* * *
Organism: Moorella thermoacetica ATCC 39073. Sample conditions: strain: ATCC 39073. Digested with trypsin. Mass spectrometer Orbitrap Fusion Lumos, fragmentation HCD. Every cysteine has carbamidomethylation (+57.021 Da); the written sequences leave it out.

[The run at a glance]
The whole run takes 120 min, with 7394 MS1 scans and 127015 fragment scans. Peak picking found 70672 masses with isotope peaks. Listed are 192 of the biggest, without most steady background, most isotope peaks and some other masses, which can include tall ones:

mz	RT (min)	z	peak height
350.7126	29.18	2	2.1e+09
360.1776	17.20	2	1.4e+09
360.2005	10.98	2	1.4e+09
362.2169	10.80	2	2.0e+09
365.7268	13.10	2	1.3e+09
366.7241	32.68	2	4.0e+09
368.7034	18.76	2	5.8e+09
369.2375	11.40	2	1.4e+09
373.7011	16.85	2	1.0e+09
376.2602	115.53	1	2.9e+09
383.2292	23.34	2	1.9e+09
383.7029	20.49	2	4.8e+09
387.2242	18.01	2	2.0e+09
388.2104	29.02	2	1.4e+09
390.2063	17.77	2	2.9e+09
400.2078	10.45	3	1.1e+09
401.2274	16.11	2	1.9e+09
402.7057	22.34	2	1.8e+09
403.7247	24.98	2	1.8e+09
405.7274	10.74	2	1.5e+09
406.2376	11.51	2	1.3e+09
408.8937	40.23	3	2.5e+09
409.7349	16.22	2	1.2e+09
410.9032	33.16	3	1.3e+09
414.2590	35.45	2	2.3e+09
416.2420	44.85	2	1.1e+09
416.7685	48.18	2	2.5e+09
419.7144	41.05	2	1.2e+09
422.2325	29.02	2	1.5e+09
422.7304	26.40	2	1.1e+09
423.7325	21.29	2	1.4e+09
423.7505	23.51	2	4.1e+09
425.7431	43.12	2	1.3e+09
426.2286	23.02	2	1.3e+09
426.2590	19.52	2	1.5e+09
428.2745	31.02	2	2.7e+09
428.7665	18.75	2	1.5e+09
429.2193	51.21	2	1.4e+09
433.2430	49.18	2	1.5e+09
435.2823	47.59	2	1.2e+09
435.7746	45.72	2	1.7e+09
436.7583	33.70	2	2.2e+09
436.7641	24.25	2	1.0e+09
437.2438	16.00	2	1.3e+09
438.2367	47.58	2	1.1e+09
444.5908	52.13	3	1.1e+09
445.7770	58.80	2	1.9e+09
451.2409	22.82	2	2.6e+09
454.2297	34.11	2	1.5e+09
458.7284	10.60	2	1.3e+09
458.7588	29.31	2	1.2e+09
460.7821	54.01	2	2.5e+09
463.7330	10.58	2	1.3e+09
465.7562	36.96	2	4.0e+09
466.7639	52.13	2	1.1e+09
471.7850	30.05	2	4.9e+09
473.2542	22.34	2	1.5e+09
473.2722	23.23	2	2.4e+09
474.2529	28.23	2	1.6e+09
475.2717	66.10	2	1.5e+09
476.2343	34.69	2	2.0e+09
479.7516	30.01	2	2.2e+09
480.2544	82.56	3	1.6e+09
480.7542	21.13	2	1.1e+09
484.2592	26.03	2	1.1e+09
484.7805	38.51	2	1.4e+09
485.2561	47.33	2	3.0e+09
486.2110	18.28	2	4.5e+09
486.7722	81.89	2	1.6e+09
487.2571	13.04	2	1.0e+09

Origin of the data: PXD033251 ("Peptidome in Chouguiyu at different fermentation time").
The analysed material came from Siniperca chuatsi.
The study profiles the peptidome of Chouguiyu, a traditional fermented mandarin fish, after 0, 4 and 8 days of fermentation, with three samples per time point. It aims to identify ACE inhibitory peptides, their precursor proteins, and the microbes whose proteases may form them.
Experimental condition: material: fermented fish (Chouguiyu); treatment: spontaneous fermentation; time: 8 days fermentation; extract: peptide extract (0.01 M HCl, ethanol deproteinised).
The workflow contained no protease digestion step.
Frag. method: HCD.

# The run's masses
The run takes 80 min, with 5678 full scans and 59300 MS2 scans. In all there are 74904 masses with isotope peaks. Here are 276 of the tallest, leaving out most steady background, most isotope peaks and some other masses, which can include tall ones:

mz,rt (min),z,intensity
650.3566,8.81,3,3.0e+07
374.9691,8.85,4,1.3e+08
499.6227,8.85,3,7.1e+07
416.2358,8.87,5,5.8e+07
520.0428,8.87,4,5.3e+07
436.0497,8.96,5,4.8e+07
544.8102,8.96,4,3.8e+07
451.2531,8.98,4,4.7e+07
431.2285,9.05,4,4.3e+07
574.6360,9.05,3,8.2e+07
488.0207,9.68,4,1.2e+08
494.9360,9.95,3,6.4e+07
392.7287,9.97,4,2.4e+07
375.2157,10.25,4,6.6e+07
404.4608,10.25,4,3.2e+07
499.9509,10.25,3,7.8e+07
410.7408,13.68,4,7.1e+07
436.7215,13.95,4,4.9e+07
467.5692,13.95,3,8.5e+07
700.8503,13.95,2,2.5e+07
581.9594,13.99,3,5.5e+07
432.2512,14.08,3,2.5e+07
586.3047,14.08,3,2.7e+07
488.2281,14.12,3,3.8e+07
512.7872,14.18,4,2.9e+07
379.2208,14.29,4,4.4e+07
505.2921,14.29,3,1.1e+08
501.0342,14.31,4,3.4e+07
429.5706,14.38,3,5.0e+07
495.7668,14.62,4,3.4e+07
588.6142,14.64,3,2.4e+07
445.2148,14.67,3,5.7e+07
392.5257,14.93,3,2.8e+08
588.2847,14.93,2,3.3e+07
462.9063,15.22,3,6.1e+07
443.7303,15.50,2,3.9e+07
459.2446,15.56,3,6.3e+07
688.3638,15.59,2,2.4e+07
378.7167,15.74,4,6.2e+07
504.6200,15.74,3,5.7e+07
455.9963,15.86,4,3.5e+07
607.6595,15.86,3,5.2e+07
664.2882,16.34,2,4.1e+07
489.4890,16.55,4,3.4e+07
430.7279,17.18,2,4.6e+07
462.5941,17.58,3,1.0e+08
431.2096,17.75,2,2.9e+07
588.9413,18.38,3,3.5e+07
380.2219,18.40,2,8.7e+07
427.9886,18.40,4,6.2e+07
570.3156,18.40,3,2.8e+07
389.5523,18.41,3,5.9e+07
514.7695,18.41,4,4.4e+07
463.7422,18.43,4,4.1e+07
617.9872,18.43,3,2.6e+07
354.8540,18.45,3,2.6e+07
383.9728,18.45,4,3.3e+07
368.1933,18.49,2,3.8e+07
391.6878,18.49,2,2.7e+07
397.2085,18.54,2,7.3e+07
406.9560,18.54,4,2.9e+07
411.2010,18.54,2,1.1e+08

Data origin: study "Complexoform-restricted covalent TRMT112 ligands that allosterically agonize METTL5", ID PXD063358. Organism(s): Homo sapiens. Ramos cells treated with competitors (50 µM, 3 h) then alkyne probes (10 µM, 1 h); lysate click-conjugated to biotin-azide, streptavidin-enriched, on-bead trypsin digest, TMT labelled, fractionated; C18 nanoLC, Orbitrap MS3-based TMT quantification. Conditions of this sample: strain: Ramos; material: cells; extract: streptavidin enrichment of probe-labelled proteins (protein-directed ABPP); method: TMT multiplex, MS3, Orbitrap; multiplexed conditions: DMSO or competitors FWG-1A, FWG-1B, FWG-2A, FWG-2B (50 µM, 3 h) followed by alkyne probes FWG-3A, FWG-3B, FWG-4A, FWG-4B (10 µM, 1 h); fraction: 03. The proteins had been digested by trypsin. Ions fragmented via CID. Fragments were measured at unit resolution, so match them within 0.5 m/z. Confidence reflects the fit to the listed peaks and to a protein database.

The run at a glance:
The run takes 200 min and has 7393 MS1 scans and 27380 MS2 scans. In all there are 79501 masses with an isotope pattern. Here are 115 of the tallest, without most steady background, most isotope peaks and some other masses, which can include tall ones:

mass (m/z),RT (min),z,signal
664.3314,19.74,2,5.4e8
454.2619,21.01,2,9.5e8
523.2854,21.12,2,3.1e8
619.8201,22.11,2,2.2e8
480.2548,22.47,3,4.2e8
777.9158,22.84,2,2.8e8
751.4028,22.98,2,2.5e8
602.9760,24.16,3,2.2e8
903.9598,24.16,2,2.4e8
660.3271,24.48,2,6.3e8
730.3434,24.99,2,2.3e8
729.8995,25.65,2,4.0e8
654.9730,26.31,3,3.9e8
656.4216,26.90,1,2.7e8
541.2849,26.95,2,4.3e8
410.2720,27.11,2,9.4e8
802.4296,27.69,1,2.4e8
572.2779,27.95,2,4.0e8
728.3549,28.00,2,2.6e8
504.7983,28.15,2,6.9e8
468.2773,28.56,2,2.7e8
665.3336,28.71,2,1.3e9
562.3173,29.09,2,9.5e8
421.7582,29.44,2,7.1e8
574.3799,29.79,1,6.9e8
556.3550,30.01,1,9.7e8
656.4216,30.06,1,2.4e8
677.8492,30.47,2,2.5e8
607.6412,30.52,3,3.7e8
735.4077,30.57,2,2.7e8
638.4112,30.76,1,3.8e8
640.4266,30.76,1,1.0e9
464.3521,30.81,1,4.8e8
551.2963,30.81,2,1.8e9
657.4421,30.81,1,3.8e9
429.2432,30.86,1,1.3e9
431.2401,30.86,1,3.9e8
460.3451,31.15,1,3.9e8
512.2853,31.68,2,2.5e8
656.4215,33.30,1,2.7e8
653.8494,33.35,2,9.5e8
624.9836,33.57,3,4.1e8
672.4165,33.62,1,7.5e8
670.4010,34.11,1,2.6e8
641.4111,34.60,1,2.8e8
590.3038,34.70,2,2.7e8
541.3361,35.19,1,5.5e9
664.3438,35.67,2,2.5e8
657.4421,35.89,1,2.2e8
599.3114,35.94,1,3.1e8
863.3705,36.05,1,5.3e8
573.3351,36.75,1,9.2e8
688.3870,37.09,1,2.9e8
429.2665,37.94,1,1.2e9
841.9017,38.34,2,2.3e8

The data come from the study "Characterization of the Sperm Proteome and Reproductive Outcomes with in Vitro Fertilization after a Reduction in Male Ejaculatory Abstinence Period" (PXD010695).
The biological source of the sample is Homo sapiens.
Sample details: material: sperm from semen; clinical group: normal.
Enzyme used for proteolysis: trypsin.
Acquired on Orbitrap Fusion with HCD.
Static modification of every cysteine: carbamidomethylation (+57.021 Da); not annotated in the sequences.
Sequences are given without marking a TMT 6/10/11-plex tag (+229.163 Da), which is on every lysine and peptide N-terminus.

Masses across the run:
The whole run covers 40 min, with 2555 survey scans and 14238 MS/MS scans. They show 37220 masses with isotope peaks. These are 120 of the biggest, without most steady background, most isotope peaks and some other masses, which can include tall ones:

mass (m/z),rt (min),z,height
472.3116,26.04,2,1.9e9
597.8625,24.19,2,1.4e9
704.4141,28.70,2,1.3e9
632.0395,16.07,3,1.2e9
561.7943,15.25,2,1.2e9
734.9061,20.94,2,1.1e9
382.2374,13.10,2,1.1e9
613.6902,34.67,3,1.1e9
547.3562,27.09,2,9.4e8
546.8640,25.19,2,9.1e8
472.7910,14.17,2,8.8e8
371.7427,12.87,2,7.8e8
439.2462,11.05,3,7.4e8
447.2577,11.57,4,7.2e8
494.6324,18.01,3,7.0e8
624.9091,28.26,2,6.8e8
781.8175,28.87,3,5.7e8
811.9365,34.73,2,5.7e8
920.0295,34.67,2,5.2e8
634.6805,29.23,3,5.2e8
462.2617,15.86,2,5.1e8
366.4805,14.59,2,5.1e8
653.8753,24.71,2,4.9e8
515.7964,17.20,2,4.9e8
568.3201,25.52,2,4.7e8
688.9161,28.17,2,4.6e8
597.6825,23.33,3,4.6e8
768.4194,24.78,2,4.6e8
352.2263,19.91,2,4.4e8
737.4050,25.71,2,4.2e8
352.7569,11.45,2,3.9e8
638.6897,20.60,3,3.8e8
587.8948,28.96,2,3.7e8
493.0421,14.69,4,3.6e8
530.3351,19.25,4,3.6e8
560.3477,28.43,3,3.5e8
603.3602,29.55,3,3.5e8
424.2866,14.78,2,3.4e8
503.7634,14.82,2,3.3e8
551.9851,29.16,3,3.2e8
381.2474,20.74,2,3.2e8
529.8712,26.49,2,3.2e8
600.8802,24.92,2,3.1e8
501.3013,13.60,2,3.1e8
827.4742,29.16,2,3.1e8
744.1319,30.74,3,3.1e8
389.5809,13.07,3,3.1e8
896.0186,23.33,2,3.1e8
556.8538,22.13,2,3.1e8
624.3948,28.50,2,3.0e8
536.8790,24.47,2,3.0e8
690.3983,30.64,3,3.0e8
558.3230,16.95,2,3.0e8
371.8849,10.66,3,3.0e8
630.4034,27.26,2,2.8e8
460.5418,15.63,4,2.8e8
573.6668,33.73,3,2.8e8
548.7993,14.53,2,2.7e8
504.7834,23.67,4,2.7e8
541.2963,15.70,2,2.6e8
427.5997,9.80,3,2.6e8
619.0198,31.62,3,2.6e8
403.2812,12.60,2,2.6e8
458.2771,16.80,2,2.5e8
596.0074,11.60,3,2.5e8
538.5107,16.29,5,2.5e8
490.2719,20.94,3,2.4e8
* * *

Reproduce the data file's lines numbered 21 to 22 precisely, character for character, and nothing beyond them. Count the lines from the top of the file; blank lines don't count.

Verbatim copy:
401.2274	16.11	2	1.9e+09
402.7057	22.34	2	1.8e+09